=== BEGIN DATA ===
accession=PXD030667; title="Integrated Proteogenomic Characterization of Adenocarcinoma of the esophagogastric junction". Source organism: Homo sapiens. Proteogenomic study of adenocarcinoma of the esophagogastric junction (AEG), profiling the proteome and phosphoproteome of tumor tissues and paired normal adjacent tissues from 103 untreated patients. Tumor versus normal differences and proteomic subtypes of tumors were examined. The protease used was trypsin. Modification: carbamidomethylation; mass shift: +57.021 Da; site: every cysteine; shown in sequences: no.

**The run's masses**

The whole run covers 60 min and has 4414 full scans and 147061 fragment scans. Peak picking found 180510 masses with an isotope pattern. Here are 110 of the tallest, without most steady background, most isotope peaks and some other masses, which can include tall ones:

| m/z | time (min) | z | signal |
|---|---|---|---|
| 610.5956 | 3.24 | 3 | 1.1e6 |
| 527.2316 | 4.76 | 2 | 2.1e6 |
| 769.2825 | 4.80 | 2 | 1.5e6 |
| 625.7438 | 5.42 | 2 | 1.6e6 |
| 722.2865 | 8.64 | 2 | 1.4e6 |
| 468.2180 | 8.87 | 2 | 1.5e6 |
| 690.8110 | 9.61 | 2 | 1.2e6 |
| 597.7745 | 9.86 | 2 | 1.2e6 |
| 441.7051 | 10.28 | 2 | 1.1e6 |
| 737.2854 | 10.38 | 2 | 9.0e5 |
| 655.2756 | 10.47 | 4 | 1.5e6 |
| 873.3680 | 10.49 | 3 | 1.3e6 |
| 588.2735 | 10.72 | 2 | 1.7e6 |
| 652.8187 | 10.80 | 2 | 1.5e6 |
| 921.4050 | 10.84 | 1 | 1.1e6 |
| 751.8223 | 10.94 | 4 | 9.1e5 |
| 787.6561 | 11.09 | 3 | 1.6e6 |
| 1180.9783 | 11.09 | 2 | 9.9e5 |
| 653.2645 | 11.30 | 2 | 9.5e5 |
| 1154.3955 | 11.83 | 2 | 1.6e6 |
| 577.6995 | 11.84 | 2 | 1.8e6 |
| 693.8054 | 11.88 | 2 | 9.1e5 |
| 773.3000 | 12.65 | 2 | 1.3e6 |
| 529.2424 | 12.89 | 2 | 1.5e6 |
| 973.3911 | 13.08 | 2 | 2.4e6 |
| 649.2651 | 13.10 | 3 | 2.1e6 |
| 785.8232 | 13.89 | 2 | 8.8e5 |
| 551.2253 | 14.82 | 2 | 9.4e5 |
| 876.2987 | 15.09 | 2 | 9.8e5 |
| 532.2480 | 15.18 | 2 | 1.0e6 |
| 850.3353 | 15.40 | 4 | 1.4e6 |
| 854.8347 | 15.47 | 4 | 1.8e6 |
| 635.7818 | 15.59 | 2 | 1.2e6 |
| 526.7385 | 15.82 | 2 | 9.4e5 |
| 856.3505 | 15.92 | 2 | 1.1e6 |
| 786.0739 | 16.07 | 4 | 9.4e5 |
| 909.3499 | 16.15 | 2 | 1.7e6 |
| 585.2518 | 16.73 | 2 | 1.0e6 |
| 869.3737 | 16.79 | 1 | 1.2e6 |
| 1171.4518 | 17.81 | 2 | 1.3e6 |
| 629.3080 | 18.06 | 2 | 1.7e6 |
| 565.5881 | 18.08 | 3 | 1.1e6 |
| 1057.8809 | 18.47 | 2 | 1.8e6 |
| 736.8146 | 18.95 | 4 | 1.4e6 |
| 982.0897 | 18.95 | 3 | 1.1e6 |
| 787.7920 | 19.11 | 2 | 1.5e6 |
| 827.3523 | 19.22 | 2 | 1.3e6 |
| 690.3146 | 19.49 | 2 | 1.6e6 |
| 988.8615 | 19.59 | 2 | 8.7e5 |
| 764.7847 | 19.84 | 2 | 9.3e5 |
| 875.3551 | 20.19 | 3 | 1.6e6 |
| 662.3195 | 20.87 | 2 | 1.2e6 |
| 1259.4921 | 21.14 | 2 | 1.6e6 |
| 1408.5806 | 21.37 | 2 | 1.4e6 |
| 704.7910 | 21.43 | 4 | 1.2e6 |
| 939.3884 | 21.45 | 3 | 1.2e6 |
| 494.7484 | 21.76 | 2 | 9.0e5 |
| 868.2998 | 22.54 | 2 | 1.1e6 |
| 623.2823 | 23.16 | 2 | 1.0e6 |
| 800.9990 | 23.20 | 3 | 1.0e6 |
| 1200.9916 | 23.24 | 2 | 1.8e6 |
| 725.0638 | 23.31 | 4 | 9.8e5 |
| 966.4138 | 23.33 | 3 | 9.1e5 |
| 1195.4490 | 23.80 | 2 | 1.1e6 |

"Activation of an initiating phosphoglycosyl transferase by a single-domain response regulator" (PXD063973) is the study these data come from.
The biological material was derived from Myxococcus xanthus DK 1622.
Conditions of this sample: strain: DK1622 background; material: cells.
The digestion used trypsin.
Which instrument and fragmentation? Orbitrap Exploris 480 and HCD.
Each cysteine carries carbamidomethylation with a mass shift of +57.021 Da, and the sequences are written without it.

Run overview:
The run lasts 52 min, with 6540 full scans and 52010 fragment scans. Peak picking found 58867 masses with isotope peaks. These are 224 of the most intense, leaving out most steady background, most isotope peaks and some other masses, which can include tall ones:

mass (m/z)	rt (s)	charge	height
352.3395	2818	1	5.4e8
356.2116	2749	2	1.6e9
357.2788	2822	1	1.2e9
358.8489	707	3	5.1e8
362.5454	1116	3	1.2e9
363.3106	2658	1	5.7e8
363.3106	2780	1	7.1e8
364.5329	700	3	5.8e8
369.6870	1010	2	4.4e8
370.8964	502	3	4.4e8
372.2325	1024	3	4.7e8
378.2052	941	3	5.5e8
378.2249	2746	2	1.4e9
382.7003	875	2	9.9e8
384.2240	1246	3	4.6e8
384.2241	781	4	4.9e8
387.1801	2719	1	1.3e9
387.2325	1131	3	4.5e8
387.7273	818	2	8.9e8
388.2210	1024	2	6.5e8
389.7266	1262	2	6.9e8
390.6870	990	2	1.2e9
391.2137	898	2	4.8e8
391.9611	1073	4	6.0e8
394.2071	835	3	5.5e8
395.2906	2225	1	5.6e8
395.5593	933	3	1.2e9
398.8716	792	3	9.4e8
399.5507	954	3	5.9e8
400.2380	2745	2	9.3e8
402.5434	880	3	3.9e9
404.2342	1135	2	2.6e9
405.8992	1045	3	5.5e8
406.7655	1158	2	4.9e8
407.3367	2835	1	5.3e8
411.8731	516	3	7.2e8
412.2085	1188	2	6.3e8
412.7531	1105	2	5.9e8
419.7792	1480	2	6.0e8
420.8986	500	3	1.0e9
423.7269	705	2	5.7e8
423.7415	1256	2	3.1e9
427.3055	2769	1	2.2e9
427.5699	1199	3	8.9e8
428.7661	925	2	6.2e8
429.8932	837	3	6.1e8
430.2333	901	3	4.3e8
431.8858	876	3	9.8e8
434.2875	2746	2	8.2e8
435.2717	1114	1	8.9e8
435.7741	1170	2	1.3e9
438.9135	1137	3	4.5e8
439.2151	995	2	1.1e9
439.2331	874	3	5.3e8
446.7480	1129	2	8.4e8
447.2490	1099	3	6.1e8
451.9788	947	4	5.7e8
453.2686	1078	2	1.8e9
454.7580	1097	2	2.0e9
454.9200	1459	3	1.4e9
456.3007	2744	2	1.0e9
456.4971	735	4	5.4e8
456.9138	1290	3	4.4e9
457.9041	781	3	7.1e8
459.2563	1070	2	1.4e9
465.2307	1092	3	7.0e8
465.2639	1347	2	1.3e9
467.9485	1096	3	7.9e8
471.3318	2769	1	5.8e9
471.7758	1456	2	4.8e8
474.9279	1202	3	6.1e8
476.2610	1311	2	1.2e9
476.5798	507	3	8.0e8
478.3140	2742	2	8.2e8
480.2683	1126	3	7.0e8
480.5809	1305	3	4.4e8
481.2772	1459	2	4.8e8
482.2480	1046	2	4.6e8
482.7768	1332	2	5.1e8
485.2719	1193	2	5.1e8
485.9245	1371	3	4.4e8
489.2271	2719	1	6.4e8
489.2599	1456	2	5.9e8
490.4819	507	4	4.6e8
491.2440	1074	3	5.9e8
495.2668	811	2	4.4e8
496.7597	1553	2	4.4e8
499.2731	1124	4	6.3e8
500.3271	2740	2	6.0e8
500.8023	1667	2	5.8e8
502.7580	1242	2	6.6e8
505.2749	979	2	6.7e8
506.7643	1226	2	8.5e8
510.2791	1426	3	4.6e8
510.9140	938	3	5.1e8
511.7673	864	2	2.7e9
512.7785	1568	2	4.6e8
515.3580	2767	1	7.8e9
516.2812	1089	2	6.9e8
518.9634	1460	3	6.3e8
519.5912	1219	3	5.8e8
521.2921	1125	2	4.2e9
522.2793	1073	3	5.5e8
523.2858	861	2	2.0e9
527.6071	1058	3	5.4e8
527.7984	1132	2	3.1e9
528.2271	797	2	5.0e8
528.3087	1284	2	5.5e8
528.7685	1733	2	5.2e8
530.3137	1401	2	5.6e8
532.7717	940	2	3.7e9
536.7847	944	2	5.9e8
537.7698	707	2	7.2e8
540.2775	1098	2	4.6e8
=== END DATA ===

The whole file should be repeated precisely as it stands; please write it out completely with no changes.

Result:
accession=PXD030667; title="Integrated Proteogenomic Characterization of Adenocarcinoma of the esophagogastric junction". Source organism: Homo sapiens. Proteogenomic study of adenocarcinoma of the esophagogastric junction (AEG), profiling the proteome and phosphoproteome of tumor tissues and paired normal adjacent tissues from 103 untreated patients. Tumor versus normal differences and proteomic subtypes of tumors were examined. The protease used was trypsin. Modification: carbamidomethylation; mass shift: +57.021 Da; site: every cysteine; shown in sequences: no.

**The run's masses**

The whole run covers 60 min and has 4414 full scans and 147061 fragment scans. Peak picking found 180510 masses with an isotope pattern. Here are 110 of the tallest, without most steady background, most isotope peaks and some other masses, which can include tall ones:

| m/z | time (min) | z | signal |
|---|---|---|---|
| 610.5956 | 3.24 | 3 | 1.1e6 |
| 527.2316 | 4.76 | 2 | 2.1e6 |
| 769.2825 | 4.80 | 2 | 1.5e6 |
| 625.7438 | 5.42 | 2 | 1.6e6 |
| 722.2865 | 8.64 | 2 | 1.4e6 |
| 468.2180 | 8.87 | 2 | 1.5e6 |
| 690.8110 | 9.61 | 2 | 1.2e6 |
| 597.7745 | 9.86 | 2 | 1.2e6 |
| 441.7051 | 10.28 | 2 | 1.1e6 |
| 737.2854 | 10.38 | 2 | 9.0e5 |
| 655.2756 | 10.47 | 4 | 1.5e6 |
| 873.3680 | 10.49 | 3 | 1.3e6 |
| 588.2735 | 10.72 | 2 | 1.7e6 |
| 652.8187 | 10.80 | 2 | 1.5e6 |
| 921.4050 | 10.84 | 1 | 1.1e6 |
| 751.8223 | 10.94 | 4 | 9.1e5 |
| 787.6561 | 11.09 | 3 | 1.6e6 |
| 1180.9783 | 11.09 | 2 | 9.9e5 |
| 653.2645 | 11.30 | 2 | 9.5e5 |
| 1154.3955 | 11.83 | 2 | 1.6e6 |
| 577.6995 | 11.84 | 2 | 1.8e6 |
| 693.8054 | 11.88 | 2 | 9.1e5 |
| 773.3000 | 12.65 | 2 | 1.3e6 |
| 529.2424 | 12.89 | 2 | 1.5e6 |
| 973.3911 | 13.08 | 2 | 2.4e6 |
| 649.2651 | 13.10 | 3 | 2.1e6 |
| 785.8232 | 13.89 | 2 | 8.8e5 |
| 551.2253 | 14.82 | 2 | 9.4e5 |
| 876.2987 | 15.09 | 2 | 9.8e5 |
| 532.2480 | 15.18 | 2 | 1.0e6 |
| 850.3353 | 15.40 | 4 | 1.4e6 |
| 854.8347 | 15.47 | 4 | 1.8e6 |
| 635.7818 | 15.59 | 2 | 1.2e6 |
| 526.7385 | 15.82 | 2 | 9.4e5 |
| 856.3505 | 15.92 | 2 | 1.1e6 |
| 786.0739 | 16.07 | 4 | 9.4e5 |
| 909.3499 | 16.15 | 2 | 1.7e6 |
| 585.2518 | 16.73 | 2 | 1.0e6 |
| 869.3737 | 16.79 | 1 | 1.2e6 |
| 1171.4518 | 17.81 | 2 | 1.3e6 |
| 629.3080 | 18.06 | 2 | 1.7e6 |
| 565.5881 | 18.08 | 3 | 1.1e6 |
| 1057.8809 | 18.47 | 2 | 1.8e6 |
| 736.8146 | 18.95 | 4 | 1.4e6 |
| 982.0897 | 18.95 | 3 | 1.1e6 |
| 787.7920 | 19.11 | 2 | 1.5e6 |
| 827.3523 | 19.22 | 2 | 1.3e6 |
| 690.3146 | 19.49 | 2 | 1.6e6 |
| 988.8615 | 19.59 | 2 | 8.7e5 |
| 764.7847 | 19.84 | 2 | 9.3e5 |
| 875.3551 | 20.19 | 3 | 1.6e6 |
| 662.3195 | 20.87 | 2 | 1.2e6 |
| 1259.4921 | 21.14 | 2 | 1.6e6 |
| 1408.5806 | 21.37 | 2 | 1.4e6 |
| 704.7910 | 21.43 | 4 | 1.2e6 |
| 939.3884 | 21.45 | 3 | 1.2e6 |
| 494.7484 | 21.76 | 2 | 9.0e5 |
| 868.2998 | 22.54 | 2 | 1.1e6 |
| 623.2823 | 23.16 | 2 | 1.0e6 |
| 800.9990 | 23.20 | 3 | 1.0e6 |
| 1200.9916 | 23.24 | 2 | 1.8e6 |
| 725.0638 | 23.31 | 4 | 9.8e5 |
| 966.4138 | 23.33 | 3 | 9.1e5 |
| 1195.4490 | 23.80 | 2 | 1.1e6 |

"Activation of an initiating phosphoglycosyl transferase by a single-domain response regulator" (PXD063973) is the study these data come from.
The biological material was derived from Myxococcus xanthus DK 1622.
Conditions of this sample: strain: DK1622 background; material: cells.
The digestion used trypsin.
Which instrument and fragmentation? Orbitrap Exploris 480 and HCD.
Each cysteine carries carbamidomethylation with a mass shift of +57.021 Da, and the sequences are written without it.

Run overview:
The run lasts 52 min, with 6540 full scans and 52010 fragment scans. Peak picking found 58867 masses with isotope peaks. These are 224 of the most intense, leaving out most steady background, most isotope peaks and some other masses, which can include tall ones:

mass (m/z)	rt (s)	charge	height
352.3395	2818	1	5.4e8
356.2116	2749	2	1.6e9
357.2788	2822	1	1.2e9
358.8489	707	3	5.1e8
362.5454	1116	3	1.2e9
363.3106	2658	1	5.7e8
363.3106	2780	1	7.1e8
364.5329	700	3	5.8e8
369.6870	1010	2	4.4e8
370.8964	502	3	4.4e8
372.2325	1024	3	4.7e8
378.2052	941	3	5.5e8
378.2249	2746	2	1.4e9
382.7003	875	2	9.9e8
384.2240	1246	3	4.6e8
384.2241	781	4	4.9e8
387.1801	2719	1	1.3e9
387.2325	1131	3	4.5e8
387.7273	818	2	8.9e8
388.2210	1024	2	6.5e8
389.7266	1262	2	6.9e8
390.6870	990	2	1.2e9
391.2137	898	2	4.8e8
391.9611	1073	4	6.0e8
394.2071	835	3	5.5e8
395.2906	2225	1	5.6e8
395.5593	933	3	1.2e9
398.8716	792	3	9.4e8
399.5507	954	3	5.9e8
400.2380	2745	2	9.3e8
402.5434	880	3	3.9e9
404.2342	1135	2	2.6e9
405.8992	1045	3	5.5e8
406.7655	1158	2	4.9e8
407.3367	2835	1	5.3e8
411.8731	516	3	7.2e8
412.2085	1188	2	6.3e8
412.7531	1105	2	5.9e8
419.7792	1480	2	6.0e8
420.8986	500	3	1.0e9
423.7269	705	2	5.7e8
423.7415	1256	2	3.1e9
427.3055	2769	1	2.2e9
427.5699	1199	3	8.9e8
428.7661	925	2	6.2e8
429.8932	837	3	6.1e8
430.2333	901	3	4.3e8
431.8858	876	3	9.8e8
434.2875	2746	2	8.2e8
435.2717	1114	1	8.9e8
435.7741	1170	2	1.3e9
438.9135	1137	3	4.5e8
439.2151	995	2	1.1e9
439.2331	874	3	5.3e8
446.7480	1129	2	8.4e8
447.2490	1099	3	6.1e8
451.9788	947	4	5.7e8
453.2686	1078	2	1.8e9
454.7580	1097	2	2.0e9
454.9200	1459	3	1.4e9
456.3007	2744	2	1.0e9
456.4971	735	4	5.4e8
456.9138	1290	3	4.4e9
457.9041	781	3	7.1e8
459.2563	1070	2	1.4e9
465.2307	1092	3	7.0e8
465.2639	1347	2	1.3e9
467.9485	1096	3	7.9e8
471.3318	2769	1	5.8e9
471.7758	1456	2	4.8e8
474.9279	1202	3	6.1e8
476.2610	1311	2	1.2e9
476.5798	507	3	8.0e8
478.3140	2742	2	8.2e8
480.2683	1126	3	7.0e8
480.5809	1305	3	4.4e8
481.2772	1459	2	4.8e8
482.2480	1046	2	4.6e8
482.7768	1332	2	5.1e8
485.2719	1193	2	5.1e8
485.9245	1371	3	4.4e8
489.2271	2719	1	6.4e8
489.2599	1456	2	5.9e8
490.4819	507	4	4.6e8
491.2440	1074	3	5.9e8
495.2668	811	2	4.4e8
496.7597	1553	2	4.4e8
499.2731	1124	4	6.3e8
500.3271	2740	2	6.0e8
500.8023	1667	2	5.8e8
502.7580	1242	2	6.6e8
505.2749	979	2	6.7e8
506.7643	1226	2	8.5e8
510.2791	1426	3	4.6e8
510.9140	938	3	5.1e8
511.7673	864	2	2.7e9
512.7785	1568	2	4.6e8
515.3580	2767	1	7.8e9
516.2812	1089	2	6.9e8
518.9634	1460	3	6.3e8
519.5912	1219	3	5.8e8
521.2921	1125	2	4.2e9
522.2793	1073	3	5.5e8
523.2858	861	2	2.0e9
527.6071	1058	3	5.4e8
527.7984	1132	2	3.1e9
528.2271	797	2	5.0e8
528.3087	1284	2	5.5e8
528.7685	1733	2	5.2e8
530.3137	1401	2	5.6e8
532.7717	940	2	3.7e9
536.7847	944	2	5.9e8
537.7698	707	2	7.2e8
540.2775	1098	2	4.6e8